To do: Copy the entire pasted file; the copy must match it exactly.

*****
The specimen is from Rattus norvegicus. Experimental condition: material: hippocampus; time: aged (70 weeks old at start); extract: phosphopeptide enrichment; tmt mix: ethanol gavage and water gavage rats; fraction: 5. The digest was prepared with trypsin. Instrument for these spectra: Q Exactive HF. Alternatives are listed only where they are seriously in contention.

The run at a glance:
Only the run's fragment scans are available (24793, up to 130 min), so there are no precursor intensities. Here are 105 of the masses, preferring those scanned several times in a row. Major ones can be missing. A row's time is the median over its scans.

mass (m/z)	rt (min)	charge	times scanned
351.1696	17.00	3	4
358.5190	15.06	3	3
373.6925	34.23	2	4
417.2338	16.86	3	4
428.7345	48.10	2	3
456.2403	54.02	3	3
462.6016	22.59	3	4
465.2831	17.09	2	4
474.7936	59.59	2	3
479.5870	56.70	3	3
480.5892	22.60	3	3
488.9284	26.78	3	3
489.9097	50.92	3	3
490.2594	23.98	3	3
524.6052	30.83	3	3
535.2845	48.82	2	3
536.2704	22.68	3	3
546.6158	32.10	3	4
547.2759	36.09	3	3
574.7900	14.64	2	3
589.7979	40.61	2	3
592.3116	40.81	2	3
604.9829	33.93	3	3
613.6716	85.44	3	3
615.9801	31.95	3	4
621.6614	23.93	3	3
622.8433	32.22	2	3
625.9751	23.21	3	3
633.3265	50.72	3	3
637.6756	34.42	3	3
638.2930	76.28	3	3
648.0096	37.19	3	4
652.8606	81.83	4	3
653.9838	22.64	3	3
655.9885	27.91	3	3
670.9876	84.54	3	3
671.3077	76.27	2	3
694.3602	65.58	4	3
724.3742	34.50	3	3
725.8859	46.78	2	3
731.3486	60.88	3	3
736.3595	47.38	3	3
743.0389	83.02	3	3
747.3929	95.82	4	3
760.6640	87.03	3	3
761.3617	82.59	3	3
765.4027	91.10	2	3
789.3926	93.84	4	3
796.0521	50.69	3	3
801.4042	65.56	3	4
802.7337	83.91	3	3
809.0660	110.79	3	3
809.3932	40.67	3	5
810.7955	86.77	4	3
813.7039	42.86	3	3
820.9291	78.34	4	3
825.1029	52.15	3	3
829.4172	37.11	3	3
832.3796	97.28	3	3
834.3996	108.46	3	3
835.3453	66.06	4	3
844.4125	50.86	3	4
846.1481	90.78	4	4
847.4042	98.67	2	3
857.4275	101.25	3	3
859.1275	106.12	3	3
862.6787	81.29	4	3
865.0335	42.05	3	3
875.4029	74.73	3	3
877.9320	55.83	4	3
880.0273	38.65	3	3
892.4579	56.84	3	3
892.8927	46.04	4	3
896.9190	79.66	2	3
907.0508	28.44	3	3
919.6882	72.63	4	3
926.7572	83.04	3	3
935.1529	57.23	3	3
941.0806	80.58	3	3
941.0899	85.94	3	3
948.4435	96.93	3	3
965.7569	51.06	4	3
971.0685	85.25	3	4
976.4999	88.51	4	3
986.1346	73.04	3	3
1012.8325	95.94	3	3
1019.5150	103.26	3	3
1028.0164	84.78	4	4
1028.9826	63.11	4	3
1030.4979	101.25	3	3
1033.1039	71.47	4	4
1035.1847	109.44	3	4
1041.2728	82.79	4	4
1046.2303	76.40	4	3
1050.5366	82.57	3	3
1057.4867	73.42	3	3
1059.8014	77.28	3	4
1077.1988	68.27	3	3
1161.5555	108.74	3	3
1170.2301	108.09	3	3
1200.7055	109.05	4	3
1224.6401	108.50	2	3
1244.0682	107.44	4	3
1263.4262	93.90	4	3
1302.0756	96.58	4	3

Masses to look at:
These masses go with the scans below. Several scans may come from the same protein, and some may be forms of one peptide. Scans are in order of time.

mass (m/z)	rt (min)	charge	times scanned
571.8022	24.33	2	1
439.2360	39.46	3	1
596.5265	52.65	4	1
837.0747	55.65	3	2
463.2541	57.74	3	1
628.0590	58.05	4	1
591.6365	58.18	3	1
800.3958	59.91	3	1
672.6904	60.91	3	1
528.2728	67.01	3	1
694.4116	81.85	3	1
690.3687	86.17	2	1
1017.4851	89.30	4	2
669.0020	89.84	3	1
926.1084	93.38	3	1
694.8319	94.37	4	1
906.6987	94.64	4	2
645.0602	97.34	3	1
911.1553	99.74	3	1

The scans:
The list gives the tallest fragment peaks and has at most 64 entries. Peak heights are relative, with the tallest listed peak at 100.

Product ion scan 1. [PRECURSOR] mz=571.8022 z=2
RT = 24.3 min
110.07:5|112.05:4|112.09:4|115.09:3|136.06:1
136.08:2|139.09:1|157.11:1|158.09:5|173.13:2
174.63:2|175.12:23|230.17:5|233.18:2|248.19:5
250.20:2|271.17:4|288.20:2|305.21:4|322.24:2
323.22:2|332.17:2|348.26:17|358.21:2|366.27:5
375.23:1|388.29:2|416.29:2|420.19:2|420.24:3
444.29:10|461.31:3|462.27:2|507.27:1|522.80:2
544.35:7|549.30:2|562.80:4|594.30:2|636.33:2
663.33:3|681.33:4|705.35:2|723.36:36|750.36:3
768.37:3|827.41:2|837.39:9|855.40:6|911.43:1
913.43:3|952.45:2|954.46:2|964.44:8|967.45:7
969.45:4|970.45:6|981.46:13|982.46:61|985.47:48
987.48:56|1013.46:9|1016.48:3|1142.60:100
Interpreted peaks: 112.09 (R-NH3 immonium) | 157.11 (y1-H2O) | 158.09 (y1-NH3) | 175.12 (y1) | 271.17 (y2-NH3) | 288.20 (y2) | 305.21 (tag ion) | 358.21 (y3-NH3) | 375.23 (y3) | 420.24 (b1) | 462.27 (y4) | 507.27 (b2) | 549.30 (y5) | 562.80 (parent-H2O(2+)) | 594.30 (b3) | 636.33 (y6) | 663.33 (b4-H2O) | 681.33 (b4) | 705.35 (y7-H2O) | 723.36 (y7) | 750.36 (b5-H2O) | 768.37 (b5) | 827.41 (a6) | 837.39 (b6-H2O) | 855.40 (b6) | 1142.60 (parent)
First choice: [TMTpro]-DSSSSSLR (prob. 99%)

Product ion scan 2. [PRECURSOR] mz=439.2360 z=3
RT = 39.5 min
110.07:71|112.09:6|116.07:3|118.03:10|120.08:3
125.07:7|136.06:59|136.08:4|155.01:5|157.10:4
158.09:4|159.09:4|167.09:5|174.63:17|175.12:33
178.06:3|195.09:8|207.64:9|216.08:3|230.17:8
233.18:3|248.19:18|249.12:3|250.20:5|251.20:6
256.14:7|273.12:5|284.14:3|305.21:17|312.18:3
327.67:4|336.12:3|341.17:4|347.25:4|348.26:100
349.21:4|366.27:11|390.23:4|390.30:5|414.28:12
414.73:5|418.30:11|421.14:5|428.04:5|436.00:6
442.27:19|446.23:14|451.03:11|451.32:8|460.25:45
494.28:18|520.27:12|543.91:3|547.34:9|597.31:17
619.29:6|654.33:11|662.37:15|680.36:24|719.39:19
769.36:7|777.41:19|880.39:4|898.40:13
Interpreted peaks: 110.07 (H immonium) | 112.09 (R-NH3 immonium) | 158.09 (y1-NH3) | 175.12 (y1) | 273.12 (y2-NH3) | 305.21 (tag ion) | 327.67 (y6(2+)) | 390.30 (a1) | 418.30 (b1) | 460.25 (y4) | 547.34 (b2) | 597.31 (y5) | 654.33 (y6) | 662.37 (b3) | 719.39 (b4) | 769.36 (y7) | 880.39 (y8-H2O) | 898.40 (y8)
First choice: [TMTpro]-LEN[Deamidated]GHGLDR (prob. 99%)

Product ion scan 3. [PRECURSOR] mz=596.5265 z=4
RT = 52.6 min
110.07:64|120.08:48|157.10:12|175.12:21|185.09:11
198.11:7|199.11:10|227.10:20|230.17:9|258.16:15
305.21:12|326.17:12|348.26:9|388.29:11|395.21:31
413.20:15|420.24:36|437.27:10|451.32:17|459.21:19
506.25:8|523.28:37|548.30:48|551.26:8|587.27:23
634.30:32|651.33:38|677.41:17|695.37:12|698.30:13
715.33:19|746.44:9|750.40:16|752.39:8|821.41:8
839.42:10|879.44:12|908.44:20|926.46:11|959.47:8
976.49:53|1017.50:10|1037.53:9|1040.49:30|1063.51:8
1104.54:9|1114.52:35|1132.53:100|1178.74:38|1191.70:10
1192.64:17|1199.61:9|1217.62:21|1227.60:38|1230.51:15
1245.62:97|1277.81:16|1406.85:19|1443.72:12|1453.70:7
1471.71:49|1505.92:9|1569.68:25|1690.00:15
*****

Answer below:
The specimen is from Rattus norvegicus. Experimental condition: material: hippocampus; time: aged (70 weeks old at start); extract: phosphopeptide enrichment; tmt mix: ethanol gavage and water gavage rats; fraction: 5. The digest was prepared with trypsin. Instrument for these spectra: Q Exactive HF. Alternatives are listed only where they are seriously in contention.

The run at a glance:
Only the run's fragment scans are available (24793, up to 130 min), so there are no precursor intensities. Here are 105 of the masses, preferring those scanned several times in a row. Major ones can be missing. A row's time is the median over its scans.

mass (m/z)	rt (min)	charge	times scanned
351.1696	17.00	3	4
358.5190	15.06	3	3
373.6925	34.23	2	4
417.2338	16.86	3	4
428.7345	48.10	2	3
456.2403	54.02	3	3
462.6016	22.59	3	4
465.2831	17.09	2	4
474.7936	59.59	2	3
479.5870	56.70	3	3
480.5892	22.60	3	3
488.9284	26.78	3	3
489.9097	50.92	3	3
490.2594	23.98	3	3
524.6052	30.83	3	3
535.2845	48.82	2	3
536.2704	22.68	3	3
546.6158	32.10	3	4
547.2759	36.09	3	3
574.7900	14.64	2	3
589.7979	40.61	2	3
592.3116	40.81	2	3
604.9829	33.93	3	3
613.6716	85.44	3	3
615.9801	31.95	3	4
621.6614	23.93	3	3
622.8433	32.22	2	3
625.9751	23.21	3	3
633.3265	50.72	3	3
637.6756	34.42	3	3
638.2930	76.28	3	3
648.0096	37.19	3	4
652.8606	81.83	4	3
653.9838	22.64	3	3
655.9885	27.91	3	3
670.9876	84.54	3	3
671.3077	76.27	2	3
694.3602	65.58	4	3
724.3742	34.50	3	3
725.8859	46.78	2	3
731.3486	60.88	3	3
736.3595	47.38	3	3
743.0389	83.02	3	3
747.3929	95.82	4	3
760.6640	87.03	3	3
761.3617	82.59	3	3
765.4027	91.10	2	3
789.3926	93.84	4	3
796.0521	50.69	3	3
801.4042	65.56	3	4
802.7337	83.91	3	3
809.0660	110.79	3	3
809.3932	40.67	3	5
810.7955	86.77	4	3
813.7039	42.86	3	3
820.9291	78.34	4	3
825.1029	52.15	3	3
829.4172	37.11	3	3
832.3796	97.28	3	3
834.3996	108.46	3	3
835.3453	66.06	4	3
844.4125	50.86	3	4
846.1481	90.78	4	4
847.4042	98.67	2	3
857.4275	101.25	3	3
859.1275	106.12	3	3
862.6787	81.29	4	3
865.0335	42.05	3	3
875.4029	74.73	3	3
877.9320	55.83	4	3
880.0273	38.65	3	3
892.4579	56.84	3	3
892.8927	46.04	4	3
896.9190	79.66	2	3
907.0508	28.44	3	3
919.6882	72.63	4	3
926.7572	83.04	3	3
935.1529	57.23	3	3
941.0806	80.58	3	3
941.0899	85.94	3	3
948.4435	96.93	3	3
965.7569	51.06	4	3
971.0685	85.25	3	4
976.4999	88.51	4	3
986.1346	73.04	3	3
1012.8325	95.94	3	3
1019.5150	103.26	3	3
1028.0164	84.78	4	4
1028.9826	63.11	4	3
1030.4979	101.25	3	3
1033.1039	71.47	4	4
1035.1847	109.44	3	4
1041.2728	82.79	4	4
1046.2303	76.40	4	3
1050.5366	82.57	3	3
1057.4867	73.42	3	3
1059.8014	77.28	3	4
1077.1988	68.27	3	3
1161.5555	108.74	3	3
1170.2301	108.09	3	3
1200.7055	109.05	4	3
1224.6401	108.50	2	3
1244.0682	107.44	4	3
1263.4262	93.90	4	3
1302.0756	96.58	4	3

Masses to look at:
These masses go with the scans below. Several scans may come from the same protein, and some may be forms of one peptide. Scans are in order of time.

mass (m/z)	rt (min)	charge	times scanned
571.8022	24.33	2	1
439.2360	39.46	3	1
596.5265	52.65	4	1
837.0747	55.65	3	2
463.2541	57.74	3	1
628.0590	58.05	4	1
591.6365	58.18	3	1
800.3958	59.91	3	1
672.6904	60.91	3	1
528.2728	67.01	3	1
694.4116	81.85	3	1
690.3687	86.17	2	1
1017.4851	89.30	4	2
669.0020	89.84	3	1
926.1084	93.38	3	1
694.8319	94.37	4	1
906.6987	94.64	4	2
645.0602	97.34	3	1
911.1553	99.74	3	1

The scans:
The list gives the tallest fragment peaks and has at most 64 entries. Peak heights are relative, with the tallest listed peak at 100.

Product ion scan 1. [PRECURSOR] mz=571.8022 z=2
RT = 24.3 min
110.07:5|112.05:4|112.09:4|115.09:3|136.06:1
136.08:2|139.09:1|157.11:1|158.09:5|173.13:2
174.63:2|175.12:23|230.17:5|233.18:2|248.19:5
250.20:2|271.17:4|288.20:2|305.21:4|322.24:2
323.22:2|332.17:2|348.26:17|358.21:2|366.27:5
375.23:1|388.29:2|416.29:2|420.19:2|420.24:3
444.29:10|461.31:3|462.27:2|507.27:1|522.80:2
544.35:7|549.30:2|562.80:4|594.30:2|636.33:2
663.33:3|681.33:4|705.35:2|723.36:36|750.36:3
768.37:3|827.41:2|837.39:9|855.40:6|911.43:1
913.43:3|952.45:2|954.46:2|964.44:8|967.45:7
969.45:4|970.45:6|981.46:13|982.46:61|985.47:48
987.48:56|1013.46:9|1016.48:3|1142.60:100
Interpreted peaks: 112.09 (R-NH3 immonium) | 157.11 (y1-H2O) | 158.09 (y1-NH3) | 175.12 (y1) | 271.17 (y2-NH3) | 288.20 (y2) | 305.21 (tag ion) | 358.21 (y3-NH3) | 375.23 (y3) | 420.24 (b1) | 462.27 (y4) | 507.27 (b2) | 549.30 (y5) | 562.80 (parent-H2O(2+)) | 594.30 (b3) | 636.33 (y6) | 663.33 (b4-H2O) | 681.33 (b4) | 705.35 (y7-H2O) | 723.36 (y7) | 750.36 (b5-H2O) | 768.37 (b5) | 827.41 (a6) | 837.39 (b6-H2O) | 855.40 (b6) | 1142.60 (parent)
First choice: [TMTpro]-DSSSSSLR (prob. 99%)

Product ion scan 2. [PRECURSOR] mz=439.2360 z=3
RT = 39.5 min
110.07:71|112.09:6|116.07:3|118.03:10|120.08:3
125.07:7|136.06:59|136.08:4|155.01:5|157.10:4
158.09:4|159.09:4|167.09:5|174.63:17|175.12:33
178.06:3|195.09:8|207.64:9|216.08:3|230.17:8
233.18:3|248.19:18|249.12:3|250.20:5|251.20:6
256.14:7|273.12:5|284.14:3|305.21:17|312.18:3
327.67:4|336.12:3|341.17:4|347.25:4|348.26:100
349.21:4|366.27:11|390.23:4|390.30:5|414.28:12
414.73:5|418.30:11|421.14:5|428.04:5|436.00:6
442.27:19|446.23:14|451.03:11|451.32:8|460.25:45
494.28:18|520.27:12|543.91:3|547.34:9|597.31:17
619.29:6|654.33:11|662.37:15|680.36:24|719.39:19
769.36:7|777.41:19|880.39:4|898.40:13
Interpreted peaks: 110.07 (H immonium) | 112.09 (R-NH3 immonium) | 158.09 (y1-NH3) | 175.12 (y1) | 273.12 (y2-NH3) | 305.21 (tag ion) | 327.67 (y6(2+)) | 390.30 (a1) | 418.30 (b1) | 460.25 (y4) | 547.34 (b2) | 597.31 (y5) | 654.33 (y6) | 662.37 (b3) | 719.39 (b4) | 769.36 (y7) | 880.39 (y8-H2O) | 898.40 (y8)
First choice: [TMTpro]-LEN[Deamidated]GHGLDR (prob. 99%)

Product ion scan 3. [PRECURSOR] mz=596.5265 z=4
RT = 52.6 min
110.07:64|120.08:48|157.10:12|175.12:21|185.09:11
198.11:7|199.11:10|227.10:20|230.17:9|258.16:15
305.21:12|326.17:12|348.26:9|388.29:11|395.21:31
413.20:15|420.24:36|437.27:10|451.32:17|459.21:19
506.25:8|523.28:37|548.30:48|551.26:8|587.27:23
634.30:32|651.33:38|677.41:17|695.37:12|698.30:13
715.33:19|746.44:9|750.40:16|752.39:8|821.41:8
839.42:10|879.44:12|908.44:20|926.46:11|959.47:8
976.49:53|1017.50:10|1037.53:9|1040.49:30|1063.51:8
1104.54:9|1114.52:35|1132.53:100|1178.74:38|1191.70:10
1192.64:17|1199.61:9|1217.62:21|1227.60:38|1230.51:15
1245.62:97|1277.81:16|1406.85:19|1443.72:12|1453.70:7
1471.71:49|1505.92:9|1569.68:25|1690.00:15